The bottom of the H-share range is at a modest 0.2% premium to the top of the A-share range, which translated into Hong Kong dollars is roughly equal to HK$9.91. The A-share range was set over the weekend at Rmb8 to Rmb9.08 per share. Chinese regulators have stipulated that the H-shares cannot be priced below the A-shares.
To help build momentum in the order book, Citi, Citic Securities and Macquarie Capital, which are the joint bookrunners for the H-share offering, have signed up nine cornerstone investors who will each buy $50 million worth of shares. Their combined investment of $450 million, which is subject to a 12-month lock-up, will account for about 20% of the H-share offering pre-shoe. The investors consist for the most part of usual suspects like Temasek, the Government of Singapore Investment Corporation, Lee Shau Kee, Citic Pacific, China Life Insurance, Chow Tai Fook, Bank of China and Cheung Kong (Holdings). They are accompanied by Yale University, which is a relative newcomer as a cornerstone on Hong Kong IPOs.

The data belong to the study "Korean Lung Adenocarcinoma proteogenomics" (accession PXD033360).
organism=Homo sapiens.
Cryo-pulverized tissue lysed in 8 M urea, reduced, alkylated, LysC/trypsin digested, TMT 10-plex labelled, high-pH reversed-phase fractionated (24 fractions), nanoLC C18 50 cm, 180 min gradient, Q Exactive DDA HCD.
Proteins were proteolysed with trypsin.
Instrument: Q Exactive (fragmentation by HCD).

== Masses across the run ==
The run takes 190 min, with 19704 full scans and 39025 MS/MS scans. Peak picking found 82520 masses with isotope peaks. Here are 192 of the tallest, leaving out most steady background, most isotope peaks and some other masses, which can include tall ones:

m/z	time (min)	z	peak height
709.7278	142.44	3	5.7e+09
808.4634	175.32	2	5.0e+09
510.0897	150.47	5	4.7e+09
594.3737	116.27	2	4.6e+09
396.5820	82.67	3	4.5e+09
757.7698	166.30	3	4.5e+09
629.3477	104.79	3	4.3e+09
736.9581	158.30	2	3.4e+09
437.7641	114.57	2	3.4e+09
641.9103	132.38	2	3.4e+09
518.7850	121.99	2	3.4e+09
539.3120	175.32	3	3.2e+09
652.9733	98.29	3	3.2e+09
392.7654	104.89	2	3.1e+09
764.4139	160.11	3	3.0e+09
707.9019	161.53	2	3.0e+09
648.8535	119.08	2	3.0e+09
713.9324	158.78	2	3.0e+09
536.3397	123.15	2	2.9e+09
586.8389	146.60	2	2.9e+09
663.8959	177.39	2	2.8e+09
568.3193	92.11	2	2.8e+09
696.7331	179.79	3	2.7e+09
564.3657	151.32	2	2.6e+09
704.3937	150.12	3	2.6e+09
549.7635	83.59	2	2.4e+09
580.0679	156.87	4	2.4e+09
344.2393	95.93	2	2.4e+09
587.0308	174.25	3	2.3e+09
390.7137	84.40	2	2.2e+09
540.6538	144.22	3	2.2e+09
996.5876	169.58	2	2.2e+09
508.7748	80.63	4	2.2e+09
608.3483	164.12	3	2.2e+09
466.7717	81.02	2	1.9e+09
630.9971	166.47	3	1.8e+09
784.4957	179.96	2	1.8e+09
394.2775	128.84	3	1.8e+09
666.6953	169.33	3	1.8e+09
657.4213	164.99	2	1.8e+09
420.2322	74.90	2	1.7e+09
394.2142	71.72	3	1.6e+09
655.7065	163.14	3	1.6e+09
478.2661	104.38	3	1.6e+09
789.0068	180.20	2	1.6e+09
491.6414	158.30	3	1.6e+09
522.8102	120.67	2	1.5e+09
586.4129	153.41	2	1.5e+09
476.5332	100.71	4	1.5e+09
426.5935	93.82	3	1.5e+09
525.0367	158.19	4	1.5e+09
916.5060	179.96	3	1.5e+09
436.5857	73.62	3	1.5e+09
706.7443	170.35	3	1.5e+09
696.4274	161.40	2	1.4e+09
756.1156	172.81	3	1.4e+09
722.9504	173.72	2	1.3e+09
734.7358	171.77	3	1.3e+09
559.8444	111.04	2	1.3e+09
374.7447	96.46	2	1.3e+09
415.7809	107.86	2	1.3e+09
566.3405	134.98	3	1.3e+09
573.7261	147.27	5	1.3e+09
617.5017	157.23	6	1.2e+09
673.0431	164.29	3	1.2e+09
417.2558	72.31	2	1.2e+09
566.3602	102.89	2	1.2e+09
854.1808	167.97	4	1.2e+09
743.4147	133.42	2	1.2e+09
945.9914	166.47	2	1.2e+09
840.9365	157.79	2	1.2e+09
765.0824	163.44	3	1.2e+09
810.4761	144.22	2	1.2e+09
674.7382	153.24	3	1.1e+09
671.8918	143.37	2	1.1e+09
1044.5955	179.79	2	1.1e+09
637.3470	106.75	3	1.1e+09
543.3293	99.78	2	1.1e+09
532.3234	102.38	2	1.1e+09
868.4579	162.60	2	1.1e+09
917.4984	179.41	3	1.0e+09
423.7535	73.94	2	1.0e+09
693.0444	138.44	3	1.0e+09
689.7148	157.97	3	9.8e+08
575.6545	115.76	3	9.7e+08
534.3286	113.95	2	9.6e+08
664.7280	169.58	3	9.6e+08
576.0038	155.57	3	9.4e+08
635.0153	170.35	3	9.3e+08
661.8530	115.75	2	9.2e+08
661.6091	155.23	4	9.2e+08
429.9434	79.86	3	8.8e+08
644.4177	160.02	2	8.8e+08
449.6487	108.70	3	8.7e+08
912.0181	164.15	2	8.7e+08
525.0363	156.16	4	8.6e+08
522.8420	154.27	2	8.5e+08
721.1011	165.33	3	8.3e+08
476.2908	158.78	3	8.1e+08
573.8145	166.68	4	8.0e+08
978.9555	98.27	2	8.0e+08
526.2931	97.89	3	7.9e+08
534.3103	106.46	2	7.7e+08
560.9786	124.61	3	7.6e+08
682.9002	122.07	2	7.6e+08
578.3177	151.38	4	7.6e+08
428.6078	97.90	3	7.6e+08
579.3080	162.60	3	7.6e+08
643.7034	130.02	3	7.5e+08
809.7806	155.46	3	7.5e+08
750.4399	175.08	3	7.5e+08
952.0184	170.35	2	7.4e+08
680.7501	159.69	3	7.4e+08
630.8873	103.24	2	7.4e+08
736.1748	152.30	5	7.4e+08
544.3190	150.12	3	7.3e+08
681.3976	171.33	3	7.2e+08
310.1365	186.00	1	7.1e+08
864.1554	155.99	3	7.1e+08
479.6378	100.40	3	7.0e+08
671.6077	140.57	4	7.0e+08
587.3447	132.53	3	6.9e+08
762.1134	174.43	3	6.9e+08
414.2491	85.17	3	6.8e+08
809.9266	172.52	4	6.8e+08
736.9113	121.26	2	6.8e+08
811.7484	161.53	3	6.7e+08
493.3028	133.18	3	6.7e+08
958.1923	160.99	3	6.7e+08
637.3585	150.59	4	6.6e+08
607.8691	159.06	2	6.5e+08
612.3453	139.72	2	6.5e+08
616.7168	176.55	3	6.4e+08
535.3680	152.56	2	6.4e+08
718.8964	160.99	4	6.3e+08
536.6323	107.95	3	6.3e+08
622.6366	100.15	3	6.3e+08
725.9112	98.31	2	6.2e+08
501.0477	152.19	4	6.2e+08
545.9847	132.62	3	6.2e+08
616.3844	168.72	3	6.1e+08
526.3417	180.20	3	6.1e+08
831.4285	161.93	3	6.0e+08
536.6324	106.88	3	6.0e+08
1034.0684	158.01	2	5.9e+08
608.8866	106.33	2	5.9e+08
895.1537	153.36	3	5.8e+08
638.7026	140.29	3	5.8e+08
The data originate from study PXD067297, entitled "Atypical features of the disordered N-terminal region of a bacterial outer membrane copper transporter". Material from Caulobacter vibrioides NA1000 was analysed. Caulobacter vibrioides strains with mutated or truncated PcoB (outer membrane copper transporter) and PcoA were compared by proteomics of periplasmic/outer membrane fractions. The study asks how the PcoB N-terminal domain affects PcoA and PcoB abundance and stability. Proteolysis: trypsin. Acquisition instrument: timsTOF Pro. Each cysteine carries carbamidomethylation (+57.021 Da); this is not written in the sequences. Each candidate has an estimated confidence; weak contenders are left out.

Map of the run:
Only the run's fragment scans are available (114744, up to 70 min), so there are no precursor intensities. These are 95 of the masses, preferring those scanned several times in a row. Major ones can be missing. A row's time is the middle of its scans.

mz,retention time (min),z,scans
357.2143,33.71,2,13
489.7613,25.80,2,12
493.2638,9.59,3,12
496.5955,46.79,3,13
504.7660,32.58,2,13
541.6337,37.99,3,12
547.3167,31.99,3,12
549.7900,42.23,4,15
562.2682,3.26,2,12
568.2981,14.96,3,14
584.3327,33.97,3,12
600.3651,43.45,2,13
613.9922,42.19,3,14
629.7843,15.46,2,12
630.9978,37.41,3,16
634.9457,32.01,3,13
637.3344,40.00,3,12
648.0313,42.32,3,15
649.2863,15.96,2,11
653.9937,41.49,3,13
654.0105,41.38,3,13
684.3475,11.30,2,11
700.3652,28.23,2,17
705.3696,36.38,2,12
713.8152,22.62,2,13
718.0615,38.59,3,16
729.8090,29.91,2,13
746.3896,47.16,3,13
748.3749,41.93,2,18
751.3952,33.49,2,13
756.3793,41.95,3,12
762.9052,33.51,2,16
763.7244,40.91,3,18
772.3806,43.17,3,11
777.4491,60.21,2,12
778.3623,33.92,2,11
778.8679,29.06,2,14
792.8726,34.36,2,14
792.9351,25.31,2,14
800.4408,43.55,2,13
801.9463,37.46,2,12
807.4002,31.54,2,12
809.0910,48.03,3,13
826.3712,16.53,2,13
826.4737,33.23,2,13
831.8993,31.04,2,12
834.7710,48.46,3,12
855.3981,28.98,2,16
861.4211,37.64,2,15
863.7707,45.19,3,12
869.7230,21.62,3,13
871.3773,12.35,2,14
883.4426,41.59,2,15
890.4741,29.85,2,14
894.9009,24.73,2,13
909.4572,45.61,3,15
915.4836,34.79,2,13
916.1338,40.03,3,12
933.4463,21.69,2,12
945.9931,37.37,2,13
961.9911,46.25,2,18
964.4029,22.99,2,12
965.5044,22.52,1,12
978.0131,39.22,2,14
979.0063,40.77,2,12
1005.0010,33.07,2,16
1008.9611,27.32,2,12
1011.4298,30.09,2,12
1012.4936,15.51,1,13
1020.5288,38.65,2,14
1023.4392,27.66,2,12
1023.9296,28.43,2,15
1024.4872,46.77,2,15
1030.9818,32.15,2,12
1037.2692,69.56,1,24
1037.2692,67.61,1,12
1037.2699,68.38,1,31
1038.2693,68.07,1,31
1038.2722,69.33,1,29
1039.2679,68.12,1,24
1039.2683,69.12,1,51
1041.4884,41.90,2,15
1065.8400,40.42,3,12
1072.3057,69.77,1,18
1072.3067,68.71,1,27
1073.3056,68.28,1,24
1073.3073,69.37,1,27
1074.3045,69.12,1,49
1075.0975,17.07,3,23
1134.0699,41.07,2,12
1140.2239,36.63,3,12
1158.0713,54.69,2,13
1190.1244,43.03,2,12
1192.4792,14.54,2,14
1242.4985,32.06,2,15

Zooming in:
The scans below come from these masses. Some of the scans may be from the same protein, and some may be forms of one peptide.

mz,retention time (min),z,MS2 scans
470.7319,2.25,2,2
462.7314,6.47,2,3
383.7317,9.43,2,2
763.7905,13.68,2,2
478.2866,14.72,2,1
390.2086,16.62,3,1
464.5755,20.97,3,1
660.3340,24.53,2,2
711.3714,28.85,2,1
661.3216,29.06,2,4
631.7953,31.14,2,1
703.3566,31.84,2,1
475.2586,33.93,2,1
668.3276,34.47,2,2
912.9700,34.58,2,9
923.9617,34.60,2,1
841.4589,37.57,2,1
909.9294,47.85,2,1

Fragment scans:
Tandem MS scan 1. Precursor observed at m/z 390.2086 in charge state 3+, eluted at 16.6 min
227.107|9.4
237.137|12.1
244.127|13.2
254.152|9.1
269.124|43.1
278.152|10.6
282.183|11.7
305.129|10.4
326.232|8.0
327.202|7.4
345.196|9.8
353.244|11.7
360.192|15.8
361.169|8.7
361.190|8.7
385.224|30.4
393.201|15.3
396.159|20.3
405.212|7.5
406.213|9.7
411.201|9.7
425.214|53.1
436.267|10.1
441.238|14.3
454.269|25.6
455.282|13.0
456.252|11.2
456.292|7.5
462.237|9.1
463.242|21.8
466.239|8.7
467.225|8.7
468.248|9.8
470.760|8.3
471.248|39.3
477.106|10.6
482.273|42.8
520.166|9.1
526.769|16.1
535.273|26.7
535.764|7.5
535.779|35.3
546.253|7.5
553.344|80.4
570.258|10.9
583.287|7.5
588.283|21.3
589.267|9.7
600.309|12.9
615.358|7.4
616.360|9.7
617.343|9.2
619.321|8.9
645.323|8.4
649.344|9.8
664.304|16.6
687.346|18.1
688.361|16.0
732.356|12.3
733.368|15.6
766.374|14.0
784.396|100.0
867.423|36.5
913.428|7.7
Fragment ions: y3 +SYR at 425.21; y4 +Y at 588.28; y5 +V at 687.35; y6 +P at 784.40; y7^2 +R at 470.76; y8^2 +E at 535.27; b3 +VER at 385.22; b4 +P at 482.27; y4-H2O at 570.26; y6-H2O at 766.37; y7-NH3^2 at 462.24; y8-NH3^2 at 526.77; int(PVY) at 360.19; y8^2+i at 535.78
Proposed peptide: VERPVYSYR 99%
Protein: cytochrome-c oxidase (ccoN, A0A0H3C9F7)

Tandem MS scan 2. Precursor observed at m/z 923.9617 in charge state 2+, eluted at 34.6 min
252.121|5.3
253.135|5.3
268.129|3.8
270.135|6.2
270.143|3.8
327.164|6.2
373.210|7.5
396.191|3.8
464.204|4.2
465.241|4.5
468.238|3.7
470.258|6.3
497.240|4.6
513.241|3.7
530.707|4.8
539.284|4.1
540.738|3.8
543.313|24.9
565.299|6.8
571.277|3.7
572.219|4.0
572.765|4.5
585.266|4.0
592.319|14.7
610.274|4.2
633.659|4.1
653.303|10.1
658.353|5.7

CRCC is offering 1.706 billion H-shares, of which 10% has been earmarked for Hong Kong retail investors. Clawback triggers apply, but because of the large deal size, the retail tranche cannot go beyond 25% of the total offering. The H-share offering will account for 14% of the company, or 15.8% if the 15% greenshoe is exercised in full.